Pet Loss: When People Fall Silent

A few days after the birth of my younger brother, my father was taking the dog he and my mother adopted from the humane society, along with my twin and I, to the veterinarian. Years later, my father would share how many times he wiped his eyes on the car ride there. Yoda shared 16 years of her life with my parents. She was there when they went from a family of 3 to 5, and at my mother’s side as we were preparing to welcome our younger brother. 

Clifford was just under a year old at the time we said goodbye to Yoda. He and my mom were thick as thieves. He’d keep her company while we were at school, dad was at work, and in her most difficult moments as her cancer progressed. 

Clifford was about 9 years old and had a history of health complications before my mother’s death. After her death, we knew he was grieving too. He would search her out, but he began to slow, and other health factors started to creep in. We were just starting to thaw out from the depths of our mother’s death. And now another loss six months later? 

Photo of Jessica’s mother Terry with her dog Yoda.

Both are sitting on the stairs Jessica’s mother is smiling for the camera holding Yoda in her lap

Why do we question ourselves, and our grief when it comes to pet and other animal losses? Grief is the natural response when we face the loss of something or someone we have a connection to. The grief we feel after a pet dies is a natural response to their loss given the unique relationships we have with our pets. The humans in a pet’s family may be the only ones they know and love in their lifetime. We can experience grief bursts as we navigate this loss: instead of our grief showing up when our loved one no longer walks through the door at 6:00 pm after work, it may be each time we come home and don’t hear their paws hitting the ground as they race to greet us.

Roxy was our first dog a few years after Clifford and my mother’s death. It also felt strange: excited to have a dog again, while also feeling pangs of grief for Clifford. We can hold space for new love, while also still experiencing moments where we miss our old pets who we loved just as equally.

photo of Roxy, a white dog with curly fur laying on her side on a wood floor holding a stuffed sheep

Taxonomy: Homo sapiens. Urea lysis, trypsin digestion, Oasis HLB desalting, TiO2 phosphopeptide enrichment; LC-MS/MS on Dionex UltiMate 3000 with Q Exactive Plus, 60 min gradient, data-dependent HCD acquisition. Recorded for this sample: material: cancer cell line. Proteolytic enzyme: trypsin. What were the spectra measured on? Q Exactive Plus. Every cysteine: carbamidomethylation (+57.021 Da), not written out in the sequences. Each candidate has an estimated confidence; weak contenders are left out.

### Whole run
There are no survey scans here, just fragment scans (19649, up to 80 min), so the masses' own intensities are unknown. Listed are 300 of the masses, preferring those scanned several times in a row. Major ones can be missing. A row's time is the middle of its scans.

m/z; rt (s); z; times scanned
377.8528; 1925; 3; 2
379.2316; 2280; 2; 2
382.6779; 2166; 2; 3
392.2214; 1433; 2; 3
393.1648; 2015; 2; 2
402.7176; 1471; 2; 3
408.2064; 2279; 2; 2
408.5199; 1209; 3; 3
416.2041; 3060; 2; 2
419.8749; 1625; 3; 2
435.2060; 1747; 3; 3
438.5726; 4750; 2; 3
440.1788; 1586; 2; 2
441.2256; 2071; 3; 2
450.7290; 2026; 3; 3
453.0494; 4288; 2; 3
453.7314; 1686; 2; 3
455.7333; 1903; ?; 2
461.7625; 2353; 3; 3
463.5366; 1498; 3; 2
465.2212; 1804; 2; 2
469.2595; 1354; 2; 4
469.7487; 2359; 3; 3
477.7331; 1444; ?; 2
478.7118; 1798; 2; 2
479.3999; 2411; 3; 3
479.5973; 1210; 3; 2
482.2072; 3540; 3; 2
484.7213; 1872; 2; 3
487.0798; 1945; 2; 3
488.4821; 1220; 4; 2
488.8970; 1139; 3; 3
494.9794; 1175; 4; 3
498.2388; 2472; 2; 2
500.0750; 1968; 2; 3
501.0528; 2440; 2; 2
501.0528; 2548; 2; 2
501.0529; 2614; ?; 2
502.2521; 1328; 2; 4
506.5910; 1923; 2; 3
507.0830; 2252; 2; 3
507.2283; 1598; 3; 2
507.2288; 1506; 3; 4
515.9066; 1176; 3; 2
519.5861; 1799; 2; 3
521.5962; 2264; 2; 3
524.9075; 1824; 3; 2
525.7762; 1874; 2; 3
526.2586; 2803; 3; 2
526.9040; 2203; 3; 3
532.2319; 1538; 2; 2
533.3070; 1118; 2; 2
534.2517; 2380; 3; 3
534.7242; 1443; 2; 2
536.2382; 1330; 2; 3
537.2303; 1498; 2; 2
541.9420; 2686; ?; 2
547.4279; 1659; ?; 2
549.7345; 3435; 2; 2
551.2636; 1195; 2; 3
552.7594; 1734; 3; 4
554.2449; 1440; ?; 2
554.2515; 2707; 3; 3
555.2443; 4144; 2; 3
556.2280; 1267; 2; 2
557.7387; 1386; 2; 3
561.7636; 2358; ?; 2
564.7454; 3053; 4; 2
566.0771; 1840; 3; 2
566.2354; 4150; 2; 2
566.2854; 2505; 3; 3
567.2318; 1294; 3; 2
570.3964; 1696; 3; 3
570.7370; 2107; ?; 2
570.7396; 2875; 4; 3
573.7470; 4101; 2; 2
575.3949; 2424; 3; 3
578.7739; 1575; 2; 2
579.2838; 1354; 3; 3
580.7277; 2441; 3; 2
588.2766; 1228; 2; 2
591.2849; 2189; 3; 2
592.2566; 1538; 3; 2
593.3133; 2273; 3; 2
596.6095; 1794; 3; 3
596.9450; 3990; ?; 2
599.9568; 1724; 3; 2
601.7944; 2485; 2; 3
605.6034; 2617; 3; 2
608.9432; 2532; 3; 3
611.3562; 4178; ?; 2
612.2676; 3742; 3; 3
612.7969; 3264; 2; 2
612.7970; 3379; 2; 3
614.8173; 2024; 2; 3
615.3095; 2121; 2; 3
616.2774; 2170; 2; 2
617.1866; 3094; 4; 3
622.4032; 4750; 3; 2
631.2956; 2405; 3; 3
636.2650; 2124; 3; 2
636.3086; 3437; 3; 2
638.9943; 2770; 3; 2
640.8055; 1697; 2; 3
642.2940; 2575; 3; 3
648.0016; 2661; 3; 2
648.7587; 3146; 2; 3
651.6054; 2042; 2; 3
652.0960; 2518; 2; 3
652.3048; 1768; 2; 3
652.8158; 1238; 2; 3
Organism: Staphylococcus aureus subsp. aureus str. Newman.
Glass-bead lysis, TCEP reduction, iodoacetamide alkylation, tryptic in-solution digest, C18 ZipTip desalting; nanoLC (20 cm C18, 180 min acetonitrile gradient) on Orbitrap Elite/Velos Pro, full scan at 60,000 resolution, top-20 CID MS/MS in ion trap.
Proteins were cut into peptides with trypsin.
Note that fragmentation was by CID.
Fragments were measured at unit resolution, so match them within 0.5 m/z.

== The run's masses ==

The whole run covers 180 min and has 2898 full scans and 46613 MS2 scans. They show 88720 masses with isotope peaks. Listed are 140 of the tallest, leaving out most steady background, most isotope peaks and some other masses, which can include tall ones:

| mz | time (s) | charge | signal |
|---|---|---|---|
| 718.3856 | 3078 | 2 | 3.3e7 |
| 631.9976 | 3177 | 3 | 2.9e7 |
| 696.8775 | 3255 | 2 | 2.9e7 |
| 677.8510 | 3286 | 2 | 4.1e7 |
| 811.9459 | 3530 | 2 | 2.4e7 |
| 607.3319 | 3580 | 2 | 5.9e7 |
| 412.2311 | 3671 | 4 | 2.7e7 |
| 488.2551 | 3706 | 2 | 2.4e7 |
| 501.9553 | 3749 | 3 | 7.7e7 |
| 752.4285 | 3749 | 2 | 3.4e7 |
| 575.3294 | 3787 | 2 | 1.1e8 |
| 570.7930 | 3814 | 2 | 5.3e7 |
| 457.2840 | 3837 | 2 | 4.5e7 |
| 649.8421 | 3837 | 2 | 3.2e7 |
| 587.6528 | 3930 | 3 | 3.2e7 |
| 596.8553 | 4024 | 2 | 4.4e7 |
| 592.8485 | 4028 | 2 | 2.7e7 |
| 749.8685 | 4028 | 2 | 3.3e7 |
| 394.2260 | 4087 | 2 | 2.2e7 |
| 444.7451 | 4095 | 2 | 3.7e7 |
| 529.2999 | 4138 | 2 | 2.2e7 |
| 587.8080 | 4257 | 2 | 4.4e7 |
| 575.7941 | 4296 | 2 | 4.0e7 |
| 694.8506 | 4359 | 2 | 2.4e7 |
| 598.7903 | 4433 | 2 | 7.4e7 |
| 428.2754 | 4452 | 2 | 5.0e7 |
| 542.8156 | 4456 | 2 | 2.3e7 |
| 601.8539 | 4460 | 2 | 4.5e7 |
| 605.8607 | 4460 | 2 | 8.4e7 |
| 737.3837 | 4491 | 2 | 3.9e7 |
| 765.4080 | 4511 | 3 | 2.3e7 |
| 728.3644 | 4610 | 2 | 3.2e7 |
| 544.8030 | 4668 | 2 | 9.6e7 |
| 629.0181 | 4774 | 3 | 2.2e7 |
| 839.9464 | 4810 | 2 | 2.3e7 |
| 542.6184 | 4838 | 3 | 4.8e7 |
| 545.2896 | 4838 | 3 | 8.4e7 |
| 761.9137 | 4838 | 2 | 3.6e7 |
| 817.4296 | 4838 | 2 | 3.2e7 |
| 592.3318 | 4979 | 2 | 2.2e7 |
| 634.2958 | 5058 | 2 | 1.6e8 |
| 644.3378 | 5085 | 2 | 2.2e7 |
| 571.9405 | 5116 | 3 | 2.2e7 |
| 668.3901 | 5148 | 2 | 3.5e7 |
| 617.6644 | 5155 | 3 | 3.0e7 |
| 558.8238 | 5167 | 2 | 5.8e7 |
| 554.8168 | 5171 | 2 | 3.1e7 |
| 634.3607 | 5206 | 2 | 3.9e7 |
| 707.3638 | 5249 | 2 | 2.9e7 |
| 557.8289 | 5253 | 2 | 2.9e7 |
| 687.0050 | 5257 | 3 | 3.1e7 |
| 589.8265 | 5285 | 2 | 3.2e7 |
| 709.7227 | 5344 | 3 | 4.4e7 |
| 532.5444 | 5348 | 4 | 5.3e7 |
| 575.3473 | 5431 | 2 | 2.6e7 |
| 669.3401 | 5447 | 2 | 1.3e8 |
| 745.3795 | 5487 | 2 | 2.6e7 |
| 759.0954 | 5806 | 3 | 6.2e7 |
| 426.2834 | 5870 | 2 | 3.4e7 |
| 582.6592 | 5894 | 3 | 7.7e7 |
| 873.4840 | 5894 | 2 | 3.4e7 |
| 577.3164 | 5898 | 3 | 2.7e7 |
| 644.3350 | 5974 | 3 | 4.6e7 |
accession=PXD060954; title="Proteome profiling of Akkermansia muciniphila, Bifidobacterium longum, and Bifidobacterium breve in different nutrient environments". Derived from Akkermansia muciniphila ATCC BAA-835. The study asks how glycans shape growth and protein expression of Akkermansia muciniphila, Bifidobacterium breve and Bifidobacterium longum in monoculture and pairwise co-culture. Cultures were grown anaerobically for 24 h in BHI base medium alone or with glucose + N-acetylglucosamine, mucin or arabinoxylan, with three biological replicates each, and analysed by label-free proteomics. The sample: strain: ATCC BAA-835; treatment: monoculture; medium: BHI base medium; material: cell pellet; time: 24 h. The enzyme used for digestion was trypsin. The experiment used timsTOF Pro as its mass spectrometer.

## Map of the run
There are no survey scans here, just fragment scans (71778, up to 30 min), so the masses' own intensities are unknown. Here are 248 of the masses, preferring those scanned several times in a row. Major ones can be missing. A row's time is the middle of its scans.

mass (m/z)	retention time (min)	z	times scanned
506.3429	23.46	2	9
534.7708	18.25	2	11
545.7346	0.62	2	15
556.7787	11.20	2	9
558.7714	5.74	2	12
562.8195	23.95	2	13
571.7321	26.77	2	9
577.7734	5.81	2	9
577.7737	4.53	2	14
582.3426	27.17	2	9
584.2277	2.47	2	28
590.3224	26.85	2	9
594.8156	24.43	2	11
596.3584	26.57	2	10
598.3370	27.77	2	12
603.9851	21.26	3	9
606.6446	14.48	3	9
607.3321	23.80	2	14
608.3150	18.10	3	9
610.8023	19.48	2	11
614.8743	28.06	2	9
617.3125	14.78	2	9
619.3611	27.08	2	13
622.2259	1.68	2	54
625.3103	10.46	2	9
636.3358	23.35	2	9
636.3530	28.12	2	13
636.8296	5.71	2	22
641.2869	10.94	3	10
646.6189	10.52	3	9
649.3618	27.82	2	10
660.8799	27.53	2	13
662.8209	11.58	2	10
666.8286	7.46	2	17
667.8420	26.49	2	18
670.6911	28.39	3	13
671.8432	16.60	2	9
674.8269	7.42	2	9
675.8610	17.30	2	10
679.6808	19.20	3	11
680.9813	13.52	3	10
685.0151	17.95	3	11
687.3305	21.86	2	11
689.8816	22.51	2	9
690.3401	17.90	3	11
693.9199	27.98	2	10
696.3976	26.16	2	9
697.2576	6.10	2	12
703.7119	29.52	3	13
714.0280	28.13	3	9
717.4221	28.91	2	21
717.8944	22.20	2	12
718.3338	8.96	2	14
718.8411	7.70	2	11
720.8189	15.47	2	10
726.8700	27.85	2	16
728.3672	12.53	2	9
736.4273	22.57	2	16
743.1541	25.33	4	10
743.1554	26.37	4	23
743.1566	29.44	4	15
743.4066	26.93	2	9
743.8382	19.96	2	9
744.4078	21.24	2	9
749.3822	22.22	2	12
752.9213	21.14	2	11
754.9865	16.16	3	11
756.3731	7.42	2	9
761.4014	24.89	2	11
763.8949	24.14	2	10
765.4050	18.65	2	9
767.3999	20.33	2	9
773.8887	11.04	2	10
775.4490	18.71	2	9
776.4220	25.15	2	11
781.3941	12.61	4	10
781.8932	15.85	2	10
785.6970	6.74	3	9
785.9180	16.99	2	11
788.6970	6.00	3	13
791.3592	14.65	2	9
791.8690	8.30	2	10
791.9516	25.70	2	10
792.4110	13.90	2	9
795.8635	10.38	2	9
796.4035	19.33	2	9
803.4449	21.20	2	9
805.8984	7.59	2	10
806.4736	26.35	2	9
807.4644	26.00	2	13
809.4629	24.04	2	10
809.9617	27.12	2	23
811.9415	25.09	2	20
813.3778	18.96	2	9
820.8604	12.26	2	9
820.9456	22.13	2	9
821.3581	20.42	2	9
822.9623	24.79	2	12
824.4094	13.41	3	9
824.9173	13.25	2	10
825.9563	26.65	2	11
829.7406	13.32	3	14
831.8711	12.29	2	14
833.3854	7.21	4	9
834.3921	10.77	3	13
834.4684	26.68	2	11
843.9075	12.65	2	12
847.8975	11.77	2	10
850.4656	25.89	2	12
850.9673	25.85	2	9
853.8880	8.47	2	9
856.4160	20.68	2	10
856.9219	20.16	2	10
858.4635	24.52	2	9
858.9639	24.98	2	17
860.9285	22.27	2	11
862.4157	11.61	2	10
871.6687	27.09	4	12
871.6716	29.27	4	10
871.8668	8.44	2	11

When Roxy was 13, our vet had noticed changes in her health typical for a dog her age. Every time I came home to visit I’d savor my time with her, and wonder, “Would this be the last time?”. A year later, Roxy was now no longer eating or drinking as often, and the vet felt her decline was her way of telling us she was ready to go. She indulged in poached salmon for her final dinner. Early one summer afternoon, my dad sent our family a photo of him lovingly holding Roxy in his arms and looking into her eyes. The note said she had passed onto the rainbow bridge, and he gave her extra hugs from all of us. I held space for the relief that she was no longer in pain, and the grief that I would never give her a belly rub again.

These are just some of my stories, and those reading this may have stories too. The tales where they did something ridiculous. The time they were there for you in your highest highs and lowest lows. The first time you met them. The last time you held them.

It’s important we hold space to share our stories but it can be difficult when pet and animal loss is a form of disenfranchised grief. Disenfranchised grief refers to when society denies a griever’s right, role, or capacity to grieve. This can leave us feeling even more isolated as we grieve. North American settler culture tends to prioritize human death loss over animal loss. But that doesn’t make your grief any less valid. Your grief may come in waves, be gentle with yourself as your body goes through this natural process.

You may experience shadowlosses and secondary losses related to the death of your pet.

I felt a pang when I didn’t hear the clinking of Roxy’s dog tags, expecting her to slowly saunter into the hallway my first visit back after her death. My parents felt lost with what they should do with pet care supplies they couldn’t donate. Many friends where I live have pets and I was able to share some of Roxy’s most treasured items with them, something Roxy would appreciate. But the choice tugged at my heartstrings as I removed these items from my family home.

Each unique bond with our pet is carried within us and you are allowed to honour it in whatever way makes sense. It may be having photos of your pet up in your space. Honour old traditions of your old pet with your new pet – if or when you choose to welcome a new pet into your life. Share stories of your special furry, feathered, fluffy, or scaly pet with your circle. Our stories can help us feel connected to them, and also feel less alone in our grief. 

There is no right or wrong way to grieve, only yours.


By Jessica Milette, MSW, RSW . Grief Stories Healthcare Consultant

Jessica  is a registered social worker and owner and of Cultivating Connections. Her expertise includes helping individuals and families facing anticipatory grief, ambiguous loss, disenfranchised losses, and sudden deaths. Jessica believes in the power of connection; within ourselves, with those who have died, those we are in relationship with, and with our greater communities. Through sharing our stories of grief and loss, we tend to our connection with those who have died and creating connections with others.

Jessica is a white woman living on the traditional territory of the Anishnabek, the Haudenosaunee, the Attiwonderonk, and the Mississaugas of the Credit peoples, also known as Guelph, ON.